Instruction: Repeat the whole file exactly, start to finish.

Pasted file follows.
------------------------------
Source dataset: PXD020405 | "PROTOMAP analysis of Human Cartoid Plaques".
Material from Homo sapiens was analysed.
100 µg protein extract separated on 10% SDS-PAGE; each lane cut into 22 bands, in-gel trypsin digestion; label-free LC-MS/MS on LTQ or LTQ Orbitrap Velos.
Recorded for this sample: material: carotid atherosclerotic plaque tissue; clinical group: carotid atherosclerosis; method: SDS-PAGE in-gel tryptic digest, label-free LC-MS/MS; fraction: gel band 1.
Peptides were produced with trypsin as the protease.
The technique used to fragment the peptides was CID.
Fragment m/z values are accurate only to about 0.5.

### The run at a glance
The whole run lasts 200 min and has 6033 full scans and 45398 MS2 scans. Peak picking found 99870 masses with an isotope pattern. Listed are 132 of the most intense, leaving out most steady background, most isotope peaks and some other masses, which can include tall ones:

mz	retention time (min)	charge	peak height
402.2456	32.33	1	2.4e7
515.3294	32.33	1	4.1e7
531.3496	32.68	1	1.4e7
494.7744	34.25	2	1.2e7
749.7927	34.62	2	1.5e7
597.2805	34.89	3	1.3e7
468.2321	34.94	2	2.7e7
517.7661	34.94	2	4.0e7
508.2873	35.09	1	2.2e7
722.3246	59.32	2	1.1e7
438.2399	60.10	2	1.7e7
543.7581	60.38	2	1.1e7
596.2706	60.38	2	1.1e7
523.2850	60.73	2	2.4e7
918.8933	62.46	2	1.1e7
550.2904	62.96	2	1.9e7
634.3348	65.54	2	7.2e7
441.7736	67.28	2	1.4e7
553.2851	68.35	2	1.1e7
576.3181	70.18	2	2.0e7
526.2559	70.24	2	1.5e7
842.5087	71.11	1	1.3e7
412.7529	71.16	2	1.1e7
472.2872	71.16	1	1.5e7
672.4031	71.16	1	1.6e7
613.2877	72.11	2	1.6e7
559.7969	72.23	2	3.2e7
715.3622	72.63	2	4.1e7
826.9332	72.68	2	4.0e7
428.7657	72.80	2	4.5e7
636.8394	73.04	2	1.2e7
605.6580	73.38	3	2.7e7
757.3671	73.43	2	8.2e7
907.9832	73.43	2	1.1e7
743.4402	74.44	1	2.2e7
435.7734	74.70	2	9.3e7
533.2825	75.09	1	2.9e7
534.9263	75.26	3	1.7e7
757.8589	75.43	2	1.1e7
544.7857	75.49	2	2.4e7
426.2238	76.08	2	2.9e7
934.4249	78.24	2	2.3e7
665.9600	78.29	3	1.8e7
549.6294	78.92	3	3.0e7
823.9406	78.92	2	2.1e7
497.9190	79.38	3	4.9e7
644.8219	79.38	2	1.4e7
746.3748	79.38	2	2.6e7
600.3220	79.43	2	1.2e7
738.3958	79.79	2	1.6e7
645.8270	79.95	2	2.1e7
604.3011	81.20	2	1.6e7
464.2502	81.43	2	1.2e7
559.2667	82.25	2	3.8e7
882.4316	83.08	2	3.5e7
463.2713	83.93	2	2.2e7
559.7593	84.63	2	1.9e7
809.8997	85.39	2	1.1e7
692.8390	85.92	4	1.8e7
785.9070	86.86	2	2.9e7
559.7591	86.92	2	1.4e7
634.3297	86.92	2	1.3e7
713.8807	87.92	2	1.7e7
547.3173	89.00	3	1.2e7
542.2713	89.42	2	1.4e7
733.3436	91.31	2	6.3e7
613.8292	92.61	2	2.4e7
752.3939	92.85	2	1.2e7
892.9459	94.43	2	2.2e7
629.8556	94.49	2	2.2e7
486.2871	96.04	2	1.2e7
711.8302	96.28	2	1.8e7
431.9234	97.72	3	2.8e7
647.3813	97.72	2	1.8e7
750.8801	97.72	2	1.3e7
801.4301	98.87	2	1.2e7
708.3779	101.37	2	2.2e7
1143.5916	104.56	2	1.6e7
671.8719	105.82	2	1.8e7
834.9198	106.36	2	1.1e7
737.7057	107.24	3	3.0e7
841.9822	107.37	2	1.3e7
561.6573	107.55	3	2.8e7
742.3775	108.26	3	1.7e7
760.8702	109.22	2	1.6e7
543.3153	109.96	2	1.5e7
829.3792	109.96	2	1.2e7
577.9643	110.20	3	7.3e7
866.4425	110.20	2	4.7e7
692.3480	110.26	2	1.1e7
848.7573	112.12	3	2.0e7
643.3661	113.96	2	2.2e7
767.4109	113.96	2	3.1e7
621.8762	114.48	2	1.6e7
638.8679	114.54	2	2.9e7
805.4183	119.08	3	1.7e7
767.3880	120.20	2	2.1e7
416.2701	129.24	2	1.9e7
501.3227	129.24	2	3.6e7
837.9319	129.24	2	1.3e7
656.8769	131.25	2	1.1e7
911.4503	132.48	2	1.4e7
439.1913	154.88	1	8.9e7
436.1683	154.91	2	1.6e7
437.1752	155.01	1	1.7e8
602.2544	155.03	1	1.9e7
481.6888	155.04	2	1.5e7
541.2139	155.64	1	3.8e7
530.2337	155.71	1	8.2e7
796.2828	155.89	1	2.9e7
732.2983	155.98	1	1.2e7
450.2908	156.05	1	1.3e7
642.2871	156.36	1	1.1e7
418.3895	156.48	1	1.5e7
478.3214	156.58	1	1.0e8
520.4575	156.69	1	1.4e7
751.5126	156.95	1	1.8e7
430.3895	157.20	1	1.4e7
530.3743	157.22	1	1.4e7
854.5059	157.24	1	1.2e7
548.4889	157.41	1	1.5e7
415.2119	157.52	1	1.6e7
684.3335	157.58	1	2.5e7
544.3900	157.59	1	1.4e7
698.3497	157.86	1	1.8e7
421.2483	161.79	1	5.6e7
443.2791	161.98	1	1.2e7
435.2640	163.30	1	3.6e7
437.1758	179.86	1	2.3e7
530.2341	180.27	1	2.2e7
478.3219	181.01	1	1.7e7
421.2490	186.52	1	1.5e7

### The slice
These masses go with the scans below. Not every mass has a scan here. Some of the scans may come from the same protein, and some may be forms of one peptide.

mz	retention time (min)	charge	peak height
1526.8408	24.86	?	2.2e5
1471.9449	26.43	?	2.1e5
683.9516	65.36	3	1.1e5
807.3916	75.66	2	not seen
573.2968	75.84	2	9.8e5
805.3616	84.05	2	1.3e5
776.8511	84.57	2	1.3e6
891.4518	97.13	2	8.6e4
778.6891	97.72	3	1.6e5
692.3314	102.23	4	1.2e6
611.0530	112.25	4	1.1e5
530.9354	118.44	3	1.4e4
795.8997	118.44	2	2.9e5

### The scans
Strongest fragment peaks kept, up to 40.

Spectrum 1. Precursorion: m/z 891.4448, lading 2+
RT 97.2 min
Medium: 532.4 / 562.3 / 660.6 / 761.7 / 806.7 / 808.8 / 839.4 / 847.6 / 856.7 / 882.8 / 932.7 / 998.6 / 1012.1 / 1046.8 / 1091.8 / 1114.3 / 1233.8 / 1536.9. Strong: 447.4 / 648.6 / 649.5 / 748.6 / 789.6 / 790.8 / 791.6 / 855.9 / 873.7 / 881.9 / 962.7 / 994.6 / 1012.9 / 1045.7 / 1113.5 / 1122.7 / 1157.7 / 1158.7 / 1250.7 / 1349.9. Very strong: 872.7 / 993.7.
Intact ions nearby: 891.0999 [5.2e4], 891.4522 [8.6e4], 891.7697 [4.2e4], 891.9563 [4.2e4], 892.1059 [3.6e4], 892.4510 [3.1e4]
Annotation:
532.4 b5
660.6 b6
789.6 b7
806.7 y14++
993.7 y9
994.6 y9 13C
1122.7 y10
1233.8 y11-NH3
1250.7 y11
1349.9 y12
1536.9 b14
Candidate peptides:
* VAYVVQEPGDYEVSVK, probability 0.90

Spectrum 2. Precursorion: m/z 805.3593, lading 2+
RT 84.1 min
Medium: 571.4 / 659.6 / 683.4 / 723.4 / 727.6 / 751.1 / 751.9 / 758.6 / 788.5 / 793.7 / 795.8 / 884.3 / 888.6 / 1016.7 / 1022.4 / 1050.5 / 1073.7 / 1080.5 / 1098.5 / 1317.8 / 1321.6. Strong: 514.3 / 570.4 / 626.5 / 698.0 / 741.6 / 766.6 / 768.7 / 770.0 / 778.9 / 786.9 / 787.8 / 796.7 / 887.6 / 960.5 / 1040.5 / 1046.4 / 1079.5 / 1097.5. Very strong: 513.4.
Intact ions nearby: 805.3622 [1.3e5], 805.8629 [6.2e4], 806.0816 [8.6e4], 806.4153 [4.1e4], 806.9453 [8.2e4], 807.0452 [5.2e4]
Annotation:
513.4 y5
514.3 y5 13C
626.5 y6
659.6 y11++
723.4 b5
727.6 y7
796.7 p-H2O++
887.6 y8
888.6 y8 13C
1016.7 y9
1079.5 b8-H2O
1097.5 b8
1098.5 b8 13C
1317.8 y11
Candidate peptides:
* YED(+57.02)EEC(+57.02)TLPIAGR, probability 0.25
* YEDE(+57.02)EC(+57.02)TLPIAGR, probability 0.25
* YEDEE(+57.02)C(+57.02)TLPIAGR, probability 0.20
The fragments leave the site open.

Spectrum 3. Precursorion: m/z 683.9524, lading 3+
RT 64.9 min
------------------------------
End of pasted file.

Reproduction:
Source dataset: PXD020405 | "PROTOMAP analysis of Human Cartoid Plaques".
Material from Homo sapiens was analysed.
100 µg protein extract separated on 10% SDS-PAGE; each lane cut into 22 bands, in-gel trypsin digestion; label-free LC-MS/MS on LTQ or LTQ Orbitrap Velos.
Recorded for this sample: material: carotid atherosclerotic plaque tissue; clinical group: carotid atherosclerosis; method: SDS-PAGE in-gel tryptic digest, label-free LC-MS/MS; fraction: gel band 1.
Peptides were produced with trypsin as the protease.
The technique used to fragment the peptides was CID.
Fragment m/z values are accurate only to about 0.5.

### The run at a glance
The whole run lasts 200 min and has 6033 full scans and 45398 MS2 scans. Peak picking found 99870 masses with an isotope pattern. Listed are 132 of the most intense, leaving out most steady background, most isotope peaks and some other masses, which can include tall ones:

mz	retention time (min)	charge	peak height
402.2456	32.33	1	2.4e7
515.3294	32.33	1	4.1e7
531.3496	32.68	1	1.4e7
494.7744	34.25	2	1.2e7
749.7927	34.62	2	1.5e7
597.2805	34.89	3	1.3e7
468.2321	34.94	2	2.7e7
517.7661	34.94	2	4.0e7
508.2873	35.09	1	2.2e7
722.3246	59.32	2	1.1e7
438.2399	60.10	2	1.7e7
543.7581	60.38	2	1.1e7
596.2706	60.38	2	1.1e7
523.2850	60.73	2	2.4e7
918.8933	62.46	2	1.1e7
550.2904	62.96	2	1.9e7
634.3348	65.54	2	7.2e7
441.7736	67.28	2	1.4e7
553.2851	68.35	2	1.1e7
576.3181	70.18	2	2.0e7
526.2559	70.24	2	1.5e7
842.5087	71.11	1	1.3e7
412.7529	71.16	2	1.1e7
472.2872	71.16	1	1.5e7
672.4031	71.16	1	1.6e7
613.2877	72.11	2	1.6e7
559.7969	72.23	2	3.2e7
715.3622	72.63	2	4.1e7
826.9332	72.68	2	4.0e7
428.7657	72.80	2	4.5e7
636.8394	73.04	2	1.2e7
605.6580	73.38	3	2.7e7
757.3671	73.43	2	8.2e7
907.9832	73.43	2	1.1e7
743.4402	74.44	1	2.2e7
435.7734	74.70	2	9.3e7
533.2825	75.09	1	2.9e7
534.9263	75.26	3	1.7e7
757.8589	75.43	2	1.1e7
544.7857	75.49	2	2.4e7
426.2238	76.08	2	2.9e7
934.4249	78.24	2	2.3e7
665.9600	78.29	3	1.8e7
549.6294	78.92	3	3.0e7
823.9406	78.92	2	2.1e7
497.9190	79.38	3	4.9e7
644.8219	79.38	2	1.4e7
746.3748	79.38	2	2.6e7
600.3220	79.43	2	1.2e7
738.3958	79.79	2	1.6e7
645.8270	79.95	2	2.1e7
604.3011	81.20	2	1.6e7
464.2502	81.43	2	1.2e7
559.2667	82.25	2	3.8e7
882.4316	83.08	2	3.5e7
463.2713	83.93	2	2.2e7
559.7593	84.63	2	1.9e7
809.8997	85.39	2	1.1e7
692.8390	85.92	4	1.8e7
785.9070	86.86	2	2.9e7
559.7591	86.92	2	1.4e7
634.3297	86.92	2	1.3e7
713.8807	87.92	2	1.7e7
547.3173	89.00	3	1.2e7
542.2713	89.42	2	1.4e7
733.3436	91.31	2	6.3e7
613.8292	92.61	2	2.4e7
752.3939	92.85	2	1.2e7
892.9459	94.43	2	2.2e7
629.8556	94.49	2	2.2e7
486.2871	96.04	2	1.2e7
711.8302	96.28	2	1.8e7
431.9234	97.72	3	2.8e7
647.3813	97.72	2	1.8e7
750.8801	97.72	2	1.3e7
801.4301	98.87	2	1.2e7
708.3779	101.37	2	2.2e7
1143.5916	104.56	2	1.6e7
671.8719	105.82	2	1.8e7
834.9198	106.36	2	1.1e7
737.7057	107.24	3	3.0e7
841.9822	107.37	2	1.3e7
561.6573	107.55	3	2.8e7
742.3775	108.26	3	1.7e7
760.8702	109.22	2	1.6e7
543.3153	109.96	2	1.5e7
829.3792	109.96	2	1.2e7
577.9643	110.20	3	7.3e7
866.4425	110.20	2	4.7e7
692.3480	110.26	2	1.1e7
848.7573	112.12	3	2.0e7
643.3661	113.96	2	2.2e7
767.4109	113.96	2	3.1e7
621.8762	114.48	2	1.6e7
638.8679	114.54	2	2.9e7
805.4183	119.08	3	1.7e7
767.3880	120.20	2	2.1e7
416.2701	129.24	2	1.9e7
501.3227	129.24	2	3.6e7
837.9319	129.24	2	1.3e7
656.8769	131.25	2	1.1e7
911.4503	132.48	2	1.4e7
439.1913	154.88	1	8.9e7
436.1683	154.91	2	1.6e7
437.1752	155.01	1	1.7e8
602.2544	155.03	1	1.9e7
481.6888	155.04	2	1.5e7
541.2139	155.64	1	3.8e7
530.2337	155.71	1	8.2e7
796.2828	155.89	1	2.9e7
732.2983	155.98	1	1.2e7
450.2908	156.05	1	1.3e7
642.2871	156.36	1	1.1e7
418.3895	156.48	1	1.5e7
478.3214	156.58	1	1.0e8
520.4575	156.69	1	1.4e7
751.5126	156.95	1	1.8e7
430.3895	157.20	1	1.4e7
530.3743	157.22	1	1.4e7
854.5059	157.24	1	1.2e7
548.4889	157.41	1	1.5e7
415.2119	157.52	1	1.6e7
684.3335	157.58	1	2.5e7
544.3900	157.59	1	1.4e7
698.3497	157.86	1	1.8e7
421.2483	161.79	1	5.6e7
443.2791	161.98	1	1.2e7
435.2640	163.30	1	3.6e7
437.1758	179.86	1	2.3e7
530.2341	180.27	1	2.2e7
478.3219	181.01	1	1.7e7
421.2490	186.52	1	1.5e7

### The slice
These masses go with the scans below. Not every mass has a scan here. Some of the scans may come from the same protein, and some may be forms of one peptide.

mz	retention time (min)	charge	peak height
1526.8408	24.86	?	2.2e5
1471.9449	26.43	?	2.1e5
683.9516	65.36	3	1.1e5
807.3916	75.66	2	not seen
573.2968	75.84	2	9.8e5
805.3616	84.05	2	1.3e5
776.8511	84.57	2	1.3e6
891.4518	97.13	2	8.6e4
778.6891	97.72	3	1.6e5
692.3314	102.23	4	1.2e6
611.0530	112.25	4	1.1e5
530.9354	118.44	3	1.4e4
795.8997	118.44	2	2.9e5

### The scans
Strongest fragment peaks kept, up to 40.

Spectrum 1. Precursorion: m/z 891.4448, lading 2+
RT 97.2 min
Medium: 532.4 / 562.3 / 660.6 / 761.7 / 806.7 / 808.8 / 839.4 / 847.6 / 856.7 / 882.8 / 932.7 / 998.6 / 1012.1 / 1046.8 / 1091.8 / 1114.3 / 1233.8 / 1536.9. Strong: 447.4 / 648.6 / 649.5 / 748.6 / 789.6 / 790.8 / 791.6 / 855.9 / 873.7 / 881.9 / 962.7 / 994.6 / 1012.9 / 1045.7 / 1113.5 / 1122.7 / 1157.7 / 1158.7 / 1250.7 / 1349.9. Very strong: 872.7 / 993.7.
Intact ions nearby: 891.0999 [5.2e4], 891.4522 [8.6e4], 891.7697 [4.2e4], 891.9563 [4.2e4], 892.1059 [3.6e4], 892.4510 [3.1e4]
Annotation:
532.4 b5
660.6 b6
789.6 b7
806.7 y14++
993.7 y9
994.6 y9 13C
1122.7 y10
1233.8 y11-NH3
1250.7 y11
1349.9 y12
1536.9 b14
Candidate peptides:
* VAYVVQEPGDYEVSVK, probability 0.90

Spectrum 2. Precursorion: m/z 805.3593, lading 2+
RT 84.1 min
Medium: 571.4 / 659.6 / 683.4 / 723.4 / 727.6 / 751.1 / 751.9 / 758.6 / 788.5 / 793.7 / 795.8 / 884.3 / 888.6 / 1016.7 / 1022.4 / 1050.5 / 1073.7 / 1080.5 / 1098.5 / 1317.8 / 1321.6. Strong: 514.3 / 570.4 / 626.5 / 698.0 / 741.6 / 766.6 / 768.7 / 770.0 / 778.9 / 786.9 / 787.8 / 796.7 / 887.6 / 960.5 / 1040.5 / 1046.4 / 1079.5 / 1097.5. Very strong: 513.4.
Intact ions nearby: 805.3622 [1.3e5], 805.8629 [6.2e4], 806.0816 [8.6e4], 806.4153 [4.1e4], 806.9453 [8.2e4], 807.0452 [5.2e4]
Annotation:
513.4 y5
514.3 y5 13C
626.5 y6
659.6 y11++
723.4 b5
727.6 y7
796.7 p-H2O++
887.6 y8
888.6 y8 13C
1016.7 y9
1079.5 b8-H2O
1097.5 b8
1098.5 b8 13C
1317.8 y11
Candidate peptides:
* YED(+57.02)EEC(+57.02)TLPIAGR, probability 0.25
* YEDE(+57.02)EC(+57.02)TLPIAGR, probability 0.25
* YEDEE(+57.02)C(+57.02)TLPIAGR, probability 0.20
The fragments leave the site open.

Spectrum 3. Precursorion: m/z 683.9524, lading 3+
RT 64.9 min